We measure all of the shoes we sell ourselves in cms using a special internal measurer to give the length in cms. We then convert this length to the UK size equivalent (given in brackets) using our conversion chart. Sometimes this conversion will differ from the manufacturers as stated on the box. We do this to try and standardise the sizing across all of the brands we sell.
We do recommend that you buy the shoes based on the centimetre measurement rather than relying on the UK size as this does vary so much between brands. Please see our size guide for more details:
When should I replace my child’s shoes?
Podiatrists recommend that children’s shoes should be replaced 3-4 times a year. This is to prevent excessive wear and tear altering the structure of the shoe, to prevent feet from moulding to the shoe and to allow for new growth. As a minimum, you should re-measure your child’s feet every 3 months and after visible growth spurts.
How does your Loyalty Scheme Work?
When you set up an account with us you are automatically enrolled in our Loyalty Scheme. To see how many Loyalty Scheme points you've earned you can check out the points section on your Account page. We also regularly update them on our monthly newsletters and emails.
You can see what you can redeem your points for here see our Loyalty Points section for more details.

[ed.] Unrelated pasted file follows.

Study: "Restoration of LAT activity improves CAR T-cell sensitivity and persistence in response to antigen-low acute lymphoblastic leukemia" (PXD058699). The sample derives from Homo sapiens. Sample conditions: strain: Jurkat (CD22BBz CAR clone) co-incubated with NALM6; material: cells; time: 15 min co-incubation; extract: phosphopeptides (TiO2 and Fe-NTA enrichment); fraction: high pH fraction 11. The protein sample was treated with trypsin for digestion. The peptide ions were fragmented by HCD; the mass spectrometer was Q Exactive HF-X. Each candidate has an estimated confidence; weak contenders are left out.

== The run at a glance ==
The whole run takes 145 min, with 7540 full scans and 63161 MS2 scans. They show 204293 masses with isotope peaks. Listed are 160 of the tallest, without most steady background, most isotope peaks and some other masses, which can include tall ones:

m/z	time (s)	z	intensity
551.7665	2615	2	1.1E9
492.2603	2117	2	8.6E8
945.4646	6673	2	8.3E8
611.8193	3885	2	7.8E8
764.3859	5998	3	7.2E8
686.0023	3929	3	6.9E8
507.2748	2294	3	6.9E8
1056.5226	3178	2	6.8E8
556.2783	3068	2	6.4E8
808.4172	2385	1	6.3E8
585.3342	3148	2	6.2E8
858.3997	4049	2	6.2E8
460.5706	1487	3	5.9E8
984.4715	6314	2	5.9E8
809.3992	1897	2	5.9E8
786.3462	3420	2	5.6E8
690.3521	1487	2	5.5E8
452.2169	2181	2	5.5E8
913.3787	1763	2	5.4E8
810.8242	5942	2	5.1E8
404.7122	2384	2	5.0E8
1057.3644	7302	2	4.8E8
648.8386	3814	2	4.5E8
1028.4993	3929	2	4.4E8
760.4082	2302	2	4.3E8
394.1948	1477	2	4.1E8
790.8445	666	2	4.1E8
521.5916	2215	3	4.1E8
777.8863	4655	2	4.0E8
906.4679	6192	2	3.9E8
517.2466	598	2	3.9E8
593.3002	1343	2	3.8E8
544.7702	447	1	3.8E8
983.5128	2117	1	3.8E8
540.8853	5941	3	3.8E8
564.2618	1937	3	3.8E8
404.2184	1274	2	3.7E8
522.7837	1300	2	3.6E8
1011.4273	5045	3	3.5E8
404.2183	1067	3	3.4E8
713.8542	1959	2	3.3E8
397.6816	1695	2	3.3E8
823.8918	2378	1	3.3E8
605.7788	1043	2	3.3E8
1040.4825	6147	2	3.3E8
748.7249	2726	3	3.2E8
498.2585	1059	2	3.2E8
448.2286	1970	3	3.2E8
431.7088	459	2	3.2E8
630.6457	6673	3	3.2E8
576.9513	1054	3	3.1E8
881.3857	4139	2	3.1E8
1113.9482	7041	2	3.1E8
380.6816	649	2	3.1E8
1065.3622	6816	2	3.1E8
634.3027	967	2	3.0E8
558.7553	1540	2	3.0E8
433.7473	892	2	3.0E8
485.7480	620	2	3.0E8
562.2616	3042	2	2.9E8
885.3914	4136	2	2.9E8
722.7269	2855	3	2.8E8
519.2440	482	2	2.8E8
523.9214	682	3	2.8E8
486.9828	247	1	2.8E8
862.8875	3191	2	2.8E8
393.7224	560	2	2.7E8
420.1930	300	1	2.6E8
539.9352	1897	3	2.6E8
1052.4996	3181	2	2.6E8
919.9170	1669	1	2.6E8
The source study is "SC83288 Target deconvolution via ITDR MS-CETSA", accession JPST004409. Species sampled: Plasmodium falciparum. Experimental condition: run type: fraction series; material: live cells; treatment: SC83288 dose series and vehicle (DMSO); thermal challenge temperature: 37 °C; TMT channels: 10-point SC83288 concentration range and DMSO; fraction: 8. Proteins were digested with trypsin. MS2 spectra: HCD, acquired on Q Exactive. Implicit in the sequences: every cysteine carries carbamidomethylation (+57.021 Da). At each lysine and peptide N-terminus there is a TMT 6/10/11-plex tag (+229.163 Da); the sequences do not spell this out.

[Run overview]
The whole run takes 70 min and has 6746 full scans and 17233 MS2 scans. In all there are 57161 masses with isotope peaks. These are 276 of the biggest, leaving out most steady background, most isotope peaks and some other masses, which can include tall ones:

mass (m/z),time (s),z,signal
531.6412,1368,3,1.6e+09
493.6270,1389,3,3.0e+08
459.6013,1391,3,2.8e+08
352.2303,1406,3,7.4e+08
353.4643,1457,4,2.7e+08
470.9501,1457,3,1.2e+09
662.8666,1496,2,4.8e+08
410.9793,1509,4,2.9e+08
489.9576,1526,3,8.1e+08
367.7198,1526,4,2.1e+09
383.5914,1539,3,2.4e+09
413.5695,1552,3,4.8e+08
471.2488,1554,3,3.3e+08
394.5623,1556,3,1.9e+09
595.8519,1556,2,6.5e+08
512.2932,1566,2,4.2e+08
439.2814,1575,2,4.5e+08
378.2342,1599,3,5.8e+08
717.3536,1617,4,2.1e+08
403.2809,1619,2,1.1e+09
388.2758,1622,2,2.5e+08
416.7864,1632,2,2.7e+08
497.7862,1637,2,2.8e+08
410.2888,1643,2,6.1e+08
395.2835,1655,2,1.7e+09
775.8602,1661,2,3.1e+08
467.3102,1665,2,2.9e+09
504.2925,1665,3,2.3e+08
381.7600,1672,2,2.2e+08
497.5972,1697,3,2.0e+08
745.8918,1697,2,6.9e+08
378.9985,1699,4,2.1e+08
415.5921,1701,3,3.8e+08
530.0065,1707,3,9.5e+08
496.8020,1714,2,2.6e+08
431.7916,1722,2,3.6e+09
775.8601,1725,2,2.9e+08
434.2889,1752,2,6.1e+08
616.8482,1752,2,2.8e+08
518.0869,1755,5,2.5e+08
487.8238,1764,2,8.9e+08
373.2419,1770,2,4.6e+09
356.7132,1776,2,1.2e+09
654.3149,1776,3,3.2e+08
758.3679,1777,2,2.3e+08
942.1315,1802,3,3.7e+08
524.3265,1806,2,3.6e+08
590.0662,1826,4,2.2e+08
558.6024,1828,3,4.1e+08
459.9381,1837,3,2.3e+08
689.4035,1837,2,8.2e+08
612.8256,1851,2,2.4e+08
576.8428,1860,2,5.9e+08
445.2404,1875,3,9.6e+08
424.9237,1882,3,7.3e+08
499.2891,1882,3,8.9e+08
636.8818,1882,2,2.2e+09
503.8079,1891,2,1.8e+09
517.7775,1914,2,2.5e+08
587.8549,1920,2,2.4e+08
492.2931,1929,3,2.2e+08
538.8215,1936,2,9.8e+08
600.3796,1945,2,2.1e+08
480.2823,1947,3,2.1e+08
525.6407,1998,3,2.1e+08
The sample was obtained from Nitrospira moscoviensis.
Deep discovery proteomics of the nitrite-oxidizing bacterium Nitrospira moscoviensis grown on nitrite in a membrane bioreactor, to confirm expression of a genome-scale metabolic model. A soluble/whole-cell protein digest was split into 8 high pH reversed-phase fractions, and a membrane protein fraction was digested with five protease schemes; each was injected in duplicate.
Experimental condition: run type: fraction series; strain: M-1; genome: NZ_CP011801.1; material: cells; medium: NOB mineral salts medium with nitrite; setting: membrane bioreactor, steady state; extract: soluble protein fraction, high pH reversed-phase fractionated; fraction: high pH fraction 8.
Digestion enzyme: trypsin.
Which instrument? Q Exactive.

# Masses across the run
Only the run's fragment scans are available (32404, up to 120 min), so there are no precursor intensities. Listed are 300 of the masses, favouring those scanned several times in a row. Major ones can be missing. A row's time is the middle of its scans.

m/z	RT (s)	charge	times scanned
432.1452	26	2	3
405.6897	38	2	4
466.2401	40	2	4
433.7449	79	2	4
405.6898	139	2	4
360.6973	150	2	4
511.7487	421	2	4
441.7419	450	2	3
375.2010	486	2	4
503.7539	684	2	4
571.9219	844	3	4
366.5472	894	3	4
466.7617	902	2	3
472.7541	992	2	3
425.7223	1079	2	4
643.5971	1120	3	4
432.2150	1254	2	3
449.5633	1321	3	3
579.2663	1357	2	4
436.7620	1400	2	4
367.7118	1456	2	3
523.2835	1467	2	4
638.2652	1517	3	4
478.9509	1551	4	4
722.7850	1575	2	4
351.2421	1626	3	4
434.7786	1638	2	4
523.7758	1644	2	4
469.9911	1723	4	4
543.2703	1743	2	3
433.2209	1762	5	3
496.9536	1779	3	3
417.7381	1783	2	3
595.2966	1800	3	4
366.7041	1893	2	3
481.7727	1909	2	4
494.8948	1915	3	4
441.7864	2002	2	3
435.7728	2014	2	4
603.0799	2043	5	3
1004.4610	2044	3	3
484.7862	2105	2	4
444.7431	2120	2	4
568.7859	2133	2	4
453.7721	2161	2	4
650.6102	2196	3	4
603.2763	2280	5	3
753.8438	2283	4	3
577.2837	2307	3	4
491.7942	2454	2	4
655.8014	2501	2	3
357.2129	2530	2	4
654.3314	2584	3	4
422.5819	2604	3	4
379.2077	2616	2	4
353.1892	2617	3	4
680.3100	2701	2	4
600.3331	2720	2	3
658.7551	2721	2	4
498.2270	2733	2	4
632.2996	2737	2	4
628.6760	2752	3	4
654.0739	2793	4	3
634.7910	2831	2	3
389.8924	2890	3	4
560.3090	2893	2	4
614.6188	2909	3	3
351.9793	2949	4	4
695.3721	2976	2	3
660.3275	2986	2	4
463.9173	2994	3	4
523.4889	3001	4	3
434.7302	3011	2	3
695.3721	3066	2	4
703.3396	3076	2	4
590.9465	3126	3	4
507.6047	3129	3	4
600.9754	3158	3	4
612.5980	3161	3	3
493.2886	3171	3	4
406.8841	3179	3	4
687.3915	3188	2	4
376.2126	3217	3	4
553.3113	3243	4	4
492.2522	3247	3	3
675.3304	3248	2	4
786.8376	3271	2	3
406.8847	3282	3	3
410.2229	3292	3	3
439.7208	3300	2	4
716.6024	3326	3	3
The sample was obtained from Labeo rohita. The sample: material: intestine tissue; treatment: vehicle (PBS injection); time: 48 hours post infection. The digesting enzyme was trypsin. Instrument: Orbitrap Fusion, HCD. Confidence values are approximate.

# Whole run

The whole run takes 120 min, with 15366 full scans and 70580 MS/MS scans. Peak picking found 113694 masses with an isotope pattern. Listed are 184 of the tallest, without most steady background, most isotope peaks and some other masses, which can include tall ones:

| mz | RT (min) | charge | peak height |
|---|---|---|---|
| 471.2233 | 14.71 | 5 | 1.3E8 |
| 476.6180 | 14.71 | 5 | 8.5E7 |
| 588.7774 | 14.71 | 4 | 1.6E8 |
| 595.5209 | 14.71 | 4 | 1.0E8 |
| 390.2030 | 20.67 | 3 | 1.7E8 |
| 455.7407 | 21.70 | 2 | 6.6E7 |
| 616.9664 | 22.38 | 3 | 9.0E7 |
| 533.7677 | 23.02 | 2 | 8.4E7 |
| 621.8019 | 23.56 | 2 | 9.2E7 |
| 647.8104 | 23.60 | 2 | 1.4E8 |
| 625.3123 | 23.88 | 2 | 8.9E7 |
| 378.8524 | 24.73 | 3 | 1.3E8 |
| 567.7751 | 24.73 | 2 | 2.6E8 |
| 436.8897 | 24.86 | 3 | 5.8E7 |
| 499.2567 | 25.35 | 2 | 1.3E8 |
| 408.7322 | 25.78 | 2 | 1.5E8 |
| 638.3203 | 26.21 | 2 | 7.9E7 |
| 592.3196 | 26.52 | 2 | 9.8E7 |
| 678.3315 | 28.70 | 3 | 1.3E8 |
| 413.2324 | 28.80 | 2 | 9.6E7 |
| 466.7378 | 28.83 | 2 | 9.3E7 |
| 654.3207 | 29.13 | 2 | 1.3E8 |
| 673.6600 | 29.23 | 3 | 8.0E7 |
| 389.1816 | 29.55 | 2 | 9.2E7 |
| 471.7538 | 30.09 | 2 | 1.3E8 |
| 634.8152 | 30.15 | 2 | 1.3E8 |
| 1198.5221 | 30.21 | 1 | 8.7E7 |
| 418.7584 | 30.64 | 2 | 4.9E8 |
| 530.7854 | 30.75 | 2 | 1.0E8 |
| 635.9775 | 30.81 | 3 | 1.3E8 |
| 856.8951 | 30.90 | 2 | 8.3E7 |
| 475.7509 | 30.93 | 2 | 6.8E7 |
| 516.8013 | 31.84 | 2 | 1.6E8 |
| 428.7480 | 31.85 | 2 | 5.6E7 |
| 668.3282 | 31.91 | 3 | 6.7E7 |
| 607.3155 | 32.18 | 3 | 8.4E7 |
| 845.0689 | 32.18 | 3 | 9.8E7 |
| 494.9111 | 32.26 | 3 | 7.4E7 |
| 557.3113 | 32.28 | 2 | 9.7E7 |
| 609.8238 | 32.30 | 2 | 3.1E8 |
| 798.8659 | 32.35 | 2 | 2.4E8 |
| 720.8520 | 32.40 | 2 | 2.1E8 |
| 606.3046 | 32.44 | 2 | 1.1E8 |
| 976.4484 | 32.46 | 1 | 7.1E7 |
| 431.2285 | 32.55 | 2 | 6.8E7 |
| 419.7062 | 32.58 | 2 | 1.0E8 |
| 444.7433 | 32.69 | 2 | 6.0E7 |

To redeem your points at any point just email us with your request and we will send you a code for your preferred option.
If you are in a rush just put your order through as normal with a note in the comments box to request using your loyalty points and we can apply retrospectively via a refund.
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My order hasn’t arrived yet what should I do?
The first thing we would recommend is to go to My Account on the website to check when your order was posted and by what method. For standard delivery you do need to allow up to 10 days for delivery after dispatch. Any tracking information should also be available here. If your order has been sent via Royal Mail the next thing we would advise is to check with your local Post Office or Sorting Office. Often we find that failed delivery cards have been mislaid and your order is sitting waiting for you. If 10 days has passed and you have checked your tracking information and/or your local Post Office and there is still no sign of your order then please Contact Us and we will do our best to resolve for you.
I think there is a fault with my shoes?
Please advise us of any suspected faults as soon as possible. If you can take a photograph of the issue and Contact Us by email with the photographs. We will always seek advice from the manufacturer on your behalf and in the case of a genuine fault offer to repair or replace the shoes.
We will always try, as a first option, to repair your shoes. You are welcome to return to us for repair or take your shoes to a cobbler where we will cover any pre-agreed repair costs. Only if it should prove impossible to repair the shoes will we consider replacement.
Please bear in mind that generally speaking any manufacturing defect will show up immediately or within the first couple of months of wear. Once a pair of shoes has been worn for much longer than this it is always difficult to judge what is just excessive wear and tear and what is genuinely an issue with the shoes. Some children are very hard on their shoes and it is important to take care of your shoes and ensure they are used appropriately to maximize their lifetime.